Book Bans: Do They Actually Protect Us?


Image taken from PBS

“Bay Area school district’s book ban discussion devolves into rancid mess,” read the headline of an article from SFGate published earlier this semester. The school district in question? Our very own SRVUSD.

When the topic of banning books came up at SRVUSD’s board of education meeting this February, multiple of Contra Costa County residents spoke out against books containing LGBTQ+ characters – such as the graphic novel Gender Queer by Maia Kobabe, which centers on the author’s experiences with being nonbinary – claiming that these books contain explicit material that is unsuitable for teenagers to read. One resident in particular equated offering these books to students with encouraging students to be empathetic towards animal cruelty, while others made even more vulgar claims to emphasize how inappropriate these books are.

The board members of our school district did not share the concern of the parents who spoke out at this meeting and took no action towards banning any queer literature. However, the claims of LGBTQ+ books being inappropriate for students to read echo those being made throughout the nation, and not all school boards are choosing to ignore them.

According to an article published by The Guardian, book bans in public schools have increased by 28% within the past six months, the continuation of an upward trend in books bans that has been occurring for the past few years. Books that are commonly targeted by these bans generally contain explorations of race and sexuality, such as The Hate U Give by Angie Thomas, a novel which follows themes of racism and police brutality; All Boys Aren’t Blue by George M. Johnson, a memoir detailing the author’s experience growing up as a queer black boy; and the aforementioned Gender Queer by Maia Kobabe. These book bans fall very strongly along political lines, with almost all bans occurring in Republican-led states such as Texas and Florida.

Those pushing the censorship of educational materials generally make the same argument: they’re only trying to protect school-aged children from inappropriate content. Their reasoning seems innocuous enough at face value. After all, who wouldn’t want to protect their children? Yet the fact that the materials being censored tend to focus on members of marginalized communities tells a different, uglier story. 

As mainstream media has become more accepting of those in the LGBTQ+ community and people of color in recent years, members of these communities have been able to share their stories more easily. As a whole, this has created a chain reaction of greater acceptance, with the popularization of media which centers around LGBTQ+ people and people of color, such as the show Queer Eye and the movie Black Panther. However, history shows us that time and time again, any shift towards progress is always met with resistance, and this wave of book bans is no different.

Books are one of the most effective ways to teach children and teenagers empathy. They allow their reader to experience the life of someone completely different from them in a way that not many other forms of media can achieve. Additionally, for readers whose life experiences align with those of the book’s protagonist, books can provide a much-needed sense of affirmation that there are others who are going through the struggles which they are. In taking away this form of media for LGBTQ+ students and students of color specifically, those pushing to ban books are taking away a very real sense of security and comfort for these students and enforcing the sense of isolation that they may already feel in their day to day life.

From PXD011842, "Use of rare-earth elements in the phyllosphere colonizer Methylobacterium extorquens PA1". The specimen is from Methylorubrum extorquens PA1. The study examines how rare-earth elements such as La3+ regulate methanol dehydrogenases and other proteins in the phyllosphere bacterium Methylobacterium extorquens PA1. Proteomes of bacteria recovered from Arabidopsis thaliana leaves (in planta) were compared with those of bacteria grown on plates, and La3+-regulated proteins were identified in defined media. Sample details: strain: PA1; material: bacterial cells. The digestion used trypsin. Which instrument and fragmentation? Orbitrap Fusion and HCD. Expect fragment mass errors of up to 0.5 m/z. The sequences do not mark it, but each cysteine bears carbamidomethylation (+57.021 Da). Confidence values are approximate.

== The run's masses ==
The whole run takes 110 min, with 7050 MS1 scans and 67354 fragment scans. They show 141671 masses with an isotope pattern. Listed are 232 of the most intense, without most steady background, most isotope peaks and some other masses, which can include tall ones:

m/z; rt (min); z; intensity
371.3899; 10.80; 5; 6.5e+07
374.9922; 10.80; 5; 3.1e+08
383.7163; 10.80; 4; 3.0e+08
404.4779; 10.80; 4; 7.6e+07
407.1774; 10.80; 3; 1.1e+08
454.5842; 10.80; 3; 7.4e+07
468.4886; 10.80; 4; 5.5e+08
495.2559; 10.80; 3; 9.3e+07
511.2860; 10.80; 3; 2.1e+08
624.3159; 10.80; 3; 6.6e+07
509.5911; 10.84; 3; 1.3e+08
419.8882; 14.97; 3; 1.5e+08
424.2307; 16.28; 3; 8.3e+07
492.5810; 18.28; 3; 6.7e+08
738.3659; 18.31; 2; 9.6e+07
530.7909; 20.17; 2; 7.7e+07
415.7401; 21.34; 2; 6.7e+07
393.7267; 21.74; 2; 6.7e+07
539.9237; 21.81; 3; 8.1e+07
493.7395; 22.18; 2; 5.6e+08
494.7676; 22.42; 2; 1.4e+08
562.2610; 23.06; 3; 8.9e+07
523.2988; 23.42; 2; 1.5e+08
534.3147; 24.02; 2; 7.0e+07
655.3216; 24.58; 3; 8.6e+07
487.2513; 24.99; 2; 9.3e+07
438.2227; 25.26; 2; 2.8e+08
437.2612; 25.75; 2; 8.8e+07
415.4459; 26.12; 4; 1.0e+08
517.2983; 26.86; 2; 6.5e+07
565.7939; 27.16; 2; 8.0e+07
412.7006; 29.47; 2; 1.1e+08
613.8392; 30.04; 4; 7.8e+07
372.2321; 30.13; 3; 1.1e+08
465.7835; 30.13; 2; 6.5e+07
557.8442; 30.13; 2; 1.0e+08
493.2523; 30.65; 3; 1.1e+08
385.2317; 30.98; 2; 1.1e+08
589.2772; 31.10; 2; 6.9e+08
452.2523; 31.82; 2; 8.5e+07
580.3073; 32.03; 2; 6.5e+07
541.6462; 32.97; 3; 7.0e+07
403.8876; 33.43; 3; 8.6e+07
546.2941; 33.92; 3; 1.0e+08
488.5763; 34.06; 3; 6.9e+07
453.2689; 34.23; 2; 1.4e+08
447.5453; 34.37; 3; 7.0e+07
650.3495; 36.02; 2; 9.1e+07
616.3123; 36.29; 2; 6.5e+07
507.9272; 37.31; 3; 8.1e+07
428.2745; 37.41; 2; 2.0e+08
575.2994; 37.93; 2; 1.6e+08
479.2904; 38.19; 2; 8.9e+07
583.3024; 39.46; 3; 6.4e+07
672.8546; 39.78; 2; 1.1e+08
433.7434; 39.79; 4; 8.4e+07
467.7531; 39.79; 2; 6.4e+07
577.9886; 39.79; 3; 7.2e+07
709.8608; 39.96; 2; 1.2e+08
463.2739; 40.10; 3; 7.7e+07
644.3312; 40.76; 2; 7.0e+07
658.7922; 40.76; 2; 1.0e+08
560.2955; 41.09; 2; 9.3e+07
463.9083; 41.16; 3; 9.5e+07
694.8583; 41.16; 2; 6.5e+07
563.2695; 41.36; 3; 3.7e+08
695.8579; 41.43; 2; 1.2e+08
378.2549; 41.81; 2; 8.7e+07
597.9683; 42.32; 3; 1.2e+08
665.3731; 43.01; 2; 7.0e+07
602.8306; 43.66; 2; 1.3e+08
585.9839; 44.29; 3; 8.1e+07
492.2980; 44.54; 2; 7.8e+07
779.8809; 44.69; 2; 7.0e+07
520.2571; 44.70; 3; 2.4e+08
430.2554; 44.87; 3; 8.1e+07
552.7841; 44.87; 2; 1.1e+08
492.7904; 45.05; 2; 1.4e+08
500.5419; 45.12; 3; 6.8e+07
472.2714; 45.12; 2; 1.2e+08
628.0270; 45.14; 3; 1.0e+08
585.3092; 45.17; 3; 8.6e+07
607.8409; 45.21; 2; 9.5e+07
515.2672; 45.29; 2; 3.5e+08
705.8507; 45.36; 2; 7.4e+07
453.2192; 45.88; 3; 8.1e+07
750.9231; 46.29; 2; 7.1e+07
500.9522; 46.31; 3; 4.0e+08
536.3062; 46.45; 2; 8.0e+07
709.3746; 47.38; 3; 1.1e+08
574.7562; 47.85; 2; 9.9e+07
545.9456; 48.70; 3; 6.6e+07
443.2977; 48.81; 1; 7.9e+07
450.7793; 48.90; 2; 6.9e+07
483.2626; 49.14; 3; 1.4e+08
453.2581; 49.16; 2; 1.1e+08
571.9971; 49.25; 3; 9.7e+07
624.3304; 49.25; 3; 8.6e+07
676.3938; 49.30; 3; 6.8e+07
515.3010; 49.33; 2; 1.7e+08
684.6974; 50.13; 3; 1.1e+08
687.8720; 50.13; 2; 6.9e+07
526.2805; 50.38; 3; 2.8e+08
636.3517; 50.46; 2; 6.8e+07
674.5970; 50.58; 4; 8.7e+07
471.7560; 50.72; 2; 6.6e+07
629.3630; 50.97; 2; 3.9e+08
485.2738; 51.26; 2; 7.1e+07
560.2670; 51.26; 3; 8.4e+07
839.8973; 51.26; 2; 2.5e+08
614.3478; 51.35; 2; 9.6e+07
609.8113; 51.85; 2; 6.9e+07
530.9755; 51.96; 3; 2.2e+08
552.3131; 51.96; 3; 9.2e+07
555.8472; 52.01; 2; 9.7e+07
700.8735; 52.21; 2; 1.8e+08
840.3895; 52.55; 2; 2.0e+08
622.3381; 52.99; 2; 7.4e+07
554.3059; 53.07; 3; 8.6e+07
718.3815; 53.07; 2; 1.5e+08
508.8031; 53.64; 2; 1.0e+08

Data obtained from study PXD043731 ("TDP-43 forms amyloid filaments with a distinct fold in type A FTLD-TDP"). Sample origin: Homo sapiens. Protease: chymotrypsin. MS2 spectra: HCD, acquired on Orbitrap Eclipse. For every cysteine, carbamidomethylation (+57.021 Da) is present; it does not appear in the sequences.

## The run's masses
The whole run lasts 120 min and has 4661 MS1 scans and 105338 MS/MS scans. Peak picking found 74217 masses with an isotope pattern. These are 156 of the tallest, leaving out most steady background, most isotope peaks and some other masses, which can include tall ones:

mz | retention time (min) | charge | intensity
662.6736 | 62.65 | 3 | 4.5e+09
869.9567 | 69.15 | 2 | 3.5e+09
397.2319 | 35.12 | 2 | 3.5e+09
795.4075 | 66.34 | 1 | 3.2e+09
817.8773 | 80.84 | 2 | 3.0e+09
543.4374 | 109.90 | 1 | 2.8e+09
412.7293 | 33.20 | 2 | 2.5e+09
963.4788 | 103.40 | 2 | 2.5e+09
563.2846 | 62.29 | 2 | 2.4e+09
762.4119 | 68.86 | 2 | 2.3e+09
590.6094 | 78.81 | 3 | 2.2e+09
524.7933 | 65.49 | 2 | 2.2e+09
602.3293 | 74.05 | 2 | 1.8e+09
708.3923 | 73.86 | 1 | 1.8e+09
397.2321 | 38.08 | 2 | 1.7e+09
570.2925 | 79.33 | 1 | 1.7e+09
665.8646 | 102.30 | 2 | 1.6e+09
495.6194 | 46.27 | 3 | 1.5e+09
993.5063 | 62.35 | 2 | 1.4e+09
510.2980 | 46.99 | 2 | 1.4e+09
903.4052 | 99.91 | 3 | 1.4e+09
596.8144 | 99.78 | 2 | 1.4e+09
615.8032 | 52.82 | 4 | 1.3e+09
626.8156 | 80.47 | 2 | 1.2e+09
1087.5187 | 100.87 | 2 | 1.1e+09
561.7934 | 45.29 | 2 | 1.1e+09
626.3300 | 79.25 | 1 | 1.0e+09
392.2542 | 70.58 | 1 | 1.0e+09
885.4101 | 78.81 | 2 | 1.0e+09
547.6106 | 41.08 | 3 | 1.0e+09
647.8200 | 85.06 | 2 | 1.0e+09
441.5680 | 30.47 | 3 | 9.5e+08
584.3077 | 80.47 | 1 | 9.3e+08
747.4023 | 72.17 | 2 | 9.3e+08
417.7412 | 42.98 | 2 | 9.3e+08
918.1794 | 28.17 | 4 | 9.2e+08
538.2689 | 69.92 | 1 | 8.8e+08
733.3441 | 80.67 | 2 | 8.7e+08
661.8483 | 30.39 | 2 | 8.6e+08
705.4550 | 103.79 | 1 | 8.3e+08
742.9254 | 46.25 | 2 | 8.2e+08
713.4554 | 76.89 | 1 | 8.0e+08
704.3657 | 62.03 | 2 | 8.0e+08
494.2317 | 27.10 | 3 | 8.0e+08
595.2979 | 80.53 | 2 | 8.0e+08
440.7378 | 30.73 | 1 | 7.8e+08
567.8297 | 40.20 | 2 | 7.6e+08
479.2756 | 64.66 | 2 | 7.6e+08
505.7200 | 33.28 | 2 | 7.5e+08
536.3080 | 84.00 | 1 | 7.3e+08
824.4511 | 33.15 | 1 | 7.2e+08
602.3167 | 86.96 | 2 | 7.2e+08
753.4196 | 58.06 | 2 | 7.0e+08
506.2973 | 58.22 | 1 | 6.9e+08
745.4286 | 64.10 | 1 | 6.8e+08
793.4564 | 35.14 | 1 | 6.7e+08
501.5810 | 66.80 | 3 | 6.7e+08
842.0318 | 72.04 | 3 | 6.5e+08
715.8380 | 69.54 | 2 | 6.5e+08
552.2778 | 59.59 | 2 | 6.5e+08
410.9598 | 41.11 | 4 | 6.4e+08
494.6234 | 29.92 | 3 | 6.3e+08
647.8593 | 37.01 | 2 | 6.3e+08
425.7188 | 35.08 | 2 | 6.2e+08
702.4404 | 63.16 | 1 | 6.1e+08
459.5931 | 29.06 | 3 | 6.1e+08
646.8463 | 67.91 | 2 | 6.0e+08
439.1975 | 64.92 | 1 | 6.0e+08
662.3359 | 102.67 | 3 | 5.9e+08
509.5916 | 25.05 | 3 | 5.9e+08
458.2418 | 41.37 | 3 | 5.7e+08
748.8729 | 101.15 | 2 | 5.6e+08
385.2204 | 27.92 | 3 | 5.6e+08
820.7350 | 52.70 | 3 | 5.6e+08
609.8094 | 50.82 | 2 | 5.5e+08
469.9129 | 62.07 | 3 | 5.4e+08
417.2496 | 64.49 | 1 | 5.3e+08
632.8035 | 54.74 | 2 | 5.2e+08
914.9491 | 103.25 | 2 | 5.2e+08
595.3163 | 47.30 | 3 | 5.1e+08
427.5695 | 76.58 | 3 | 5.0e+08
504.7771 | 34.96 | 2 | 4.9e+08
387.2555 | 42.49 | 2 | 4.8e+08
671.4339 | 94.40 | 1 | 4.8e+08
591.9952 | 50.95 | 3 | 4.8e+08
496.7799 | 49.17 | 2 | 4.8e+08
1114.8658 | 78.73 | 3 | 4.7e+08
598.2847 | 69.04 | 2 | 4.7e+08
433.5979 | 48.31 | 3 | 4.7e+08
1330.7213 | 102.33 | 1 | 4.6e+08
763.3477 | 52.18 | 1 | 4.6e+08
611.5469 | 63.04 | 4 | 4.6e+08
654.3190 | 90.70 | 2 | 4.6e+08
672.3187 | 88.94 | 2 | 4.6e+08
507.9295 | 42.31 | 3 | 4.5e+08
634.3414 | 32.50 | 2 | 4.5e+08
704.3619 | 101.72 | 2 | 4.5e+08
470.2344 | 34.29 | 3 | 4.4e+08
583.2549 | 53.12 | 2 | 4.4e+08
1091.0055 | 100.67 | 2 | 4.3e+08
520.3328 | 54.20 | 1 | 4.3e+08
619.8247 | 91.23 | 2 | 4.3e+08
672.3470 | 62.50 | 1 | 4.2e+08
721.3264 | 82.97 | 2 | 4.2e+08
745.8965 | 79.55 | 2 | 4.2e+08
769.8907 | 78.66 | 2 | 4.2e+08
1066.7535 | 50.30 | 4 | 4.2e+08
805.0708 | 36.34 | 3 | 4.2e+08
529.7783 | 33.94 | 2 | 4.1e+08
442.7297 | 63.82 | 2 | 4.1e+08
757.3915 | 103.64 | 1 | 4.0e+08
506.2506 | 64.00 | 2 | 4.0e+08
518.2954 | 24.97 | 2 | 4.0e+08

So how does this affect SRV students specifically? Ms. Orozco, SRVHS’s librarian, received her first two emails from parents suggesting that a book be removed from SRVHS’s library this year. Both of these requests stated that the books in question contained vulgar topics that were unsuitable for teenagers to be reading. Neither of these requests amounted to an official complaint being filed to the school district; however, it is notable that our school received any emails regarding this topic at all when we hadn’t received anything of the sort before. Judging by the anti-educational trend that we’ve seen throughout the nation, those two emails may not be the last we hear about this topic.

But that doesn’t mean there’s nothing to be done. Ms. Orozco said that we can make our voice heard by “speaking at board meetings and making the value of books to [us] as students known”, adding that “the board loves to hear from students.” SRVUSD’s board of education meets at 699 Old Orchard Drive in Danville at least once a month on Tuesdays at 6:00 PM. Currently, the next scheduled board meetings are on June 6 and June 13. If we want to ensure that students of all races, genders, and sexual orientations are able to feel valued and accepted during their high school education, we must remain vigilant against those who want the opposite – and that starts with protecting the books in our school library.


Works Cited

Friedman, Jonathan, and Nadine Farid Johnson. “Banned in the USA: The Growing Movement to Ban Books.” PEN America, 19 Sept. 2022, 

Martin, Jennifer. “The 50 Most Banned Books in America.” CBS News, 17 Nov. 2022, 

Pengelly, Martin. “Book Bans in US Public Schools Increase by 28% in Six Months, Pen Report Finds.” The Guardian, 20 Apr. 2023,,Book%20bans%20in%20US%20public%20schools%20increase%20by%2028,six%20months%2C%20Pen%20report%20finds&text=Book%20bans%20in%20US%20public%20schools%20increased%20by%2028%25%20in,constrict%20children’s%20freedom%20to%20read%E2%80%9D. 

Ting, Eric. “Bay Area School District’s Book Ban Debate Turns Into Rancid Mess.” SFGATE, 23 Feb. 2023,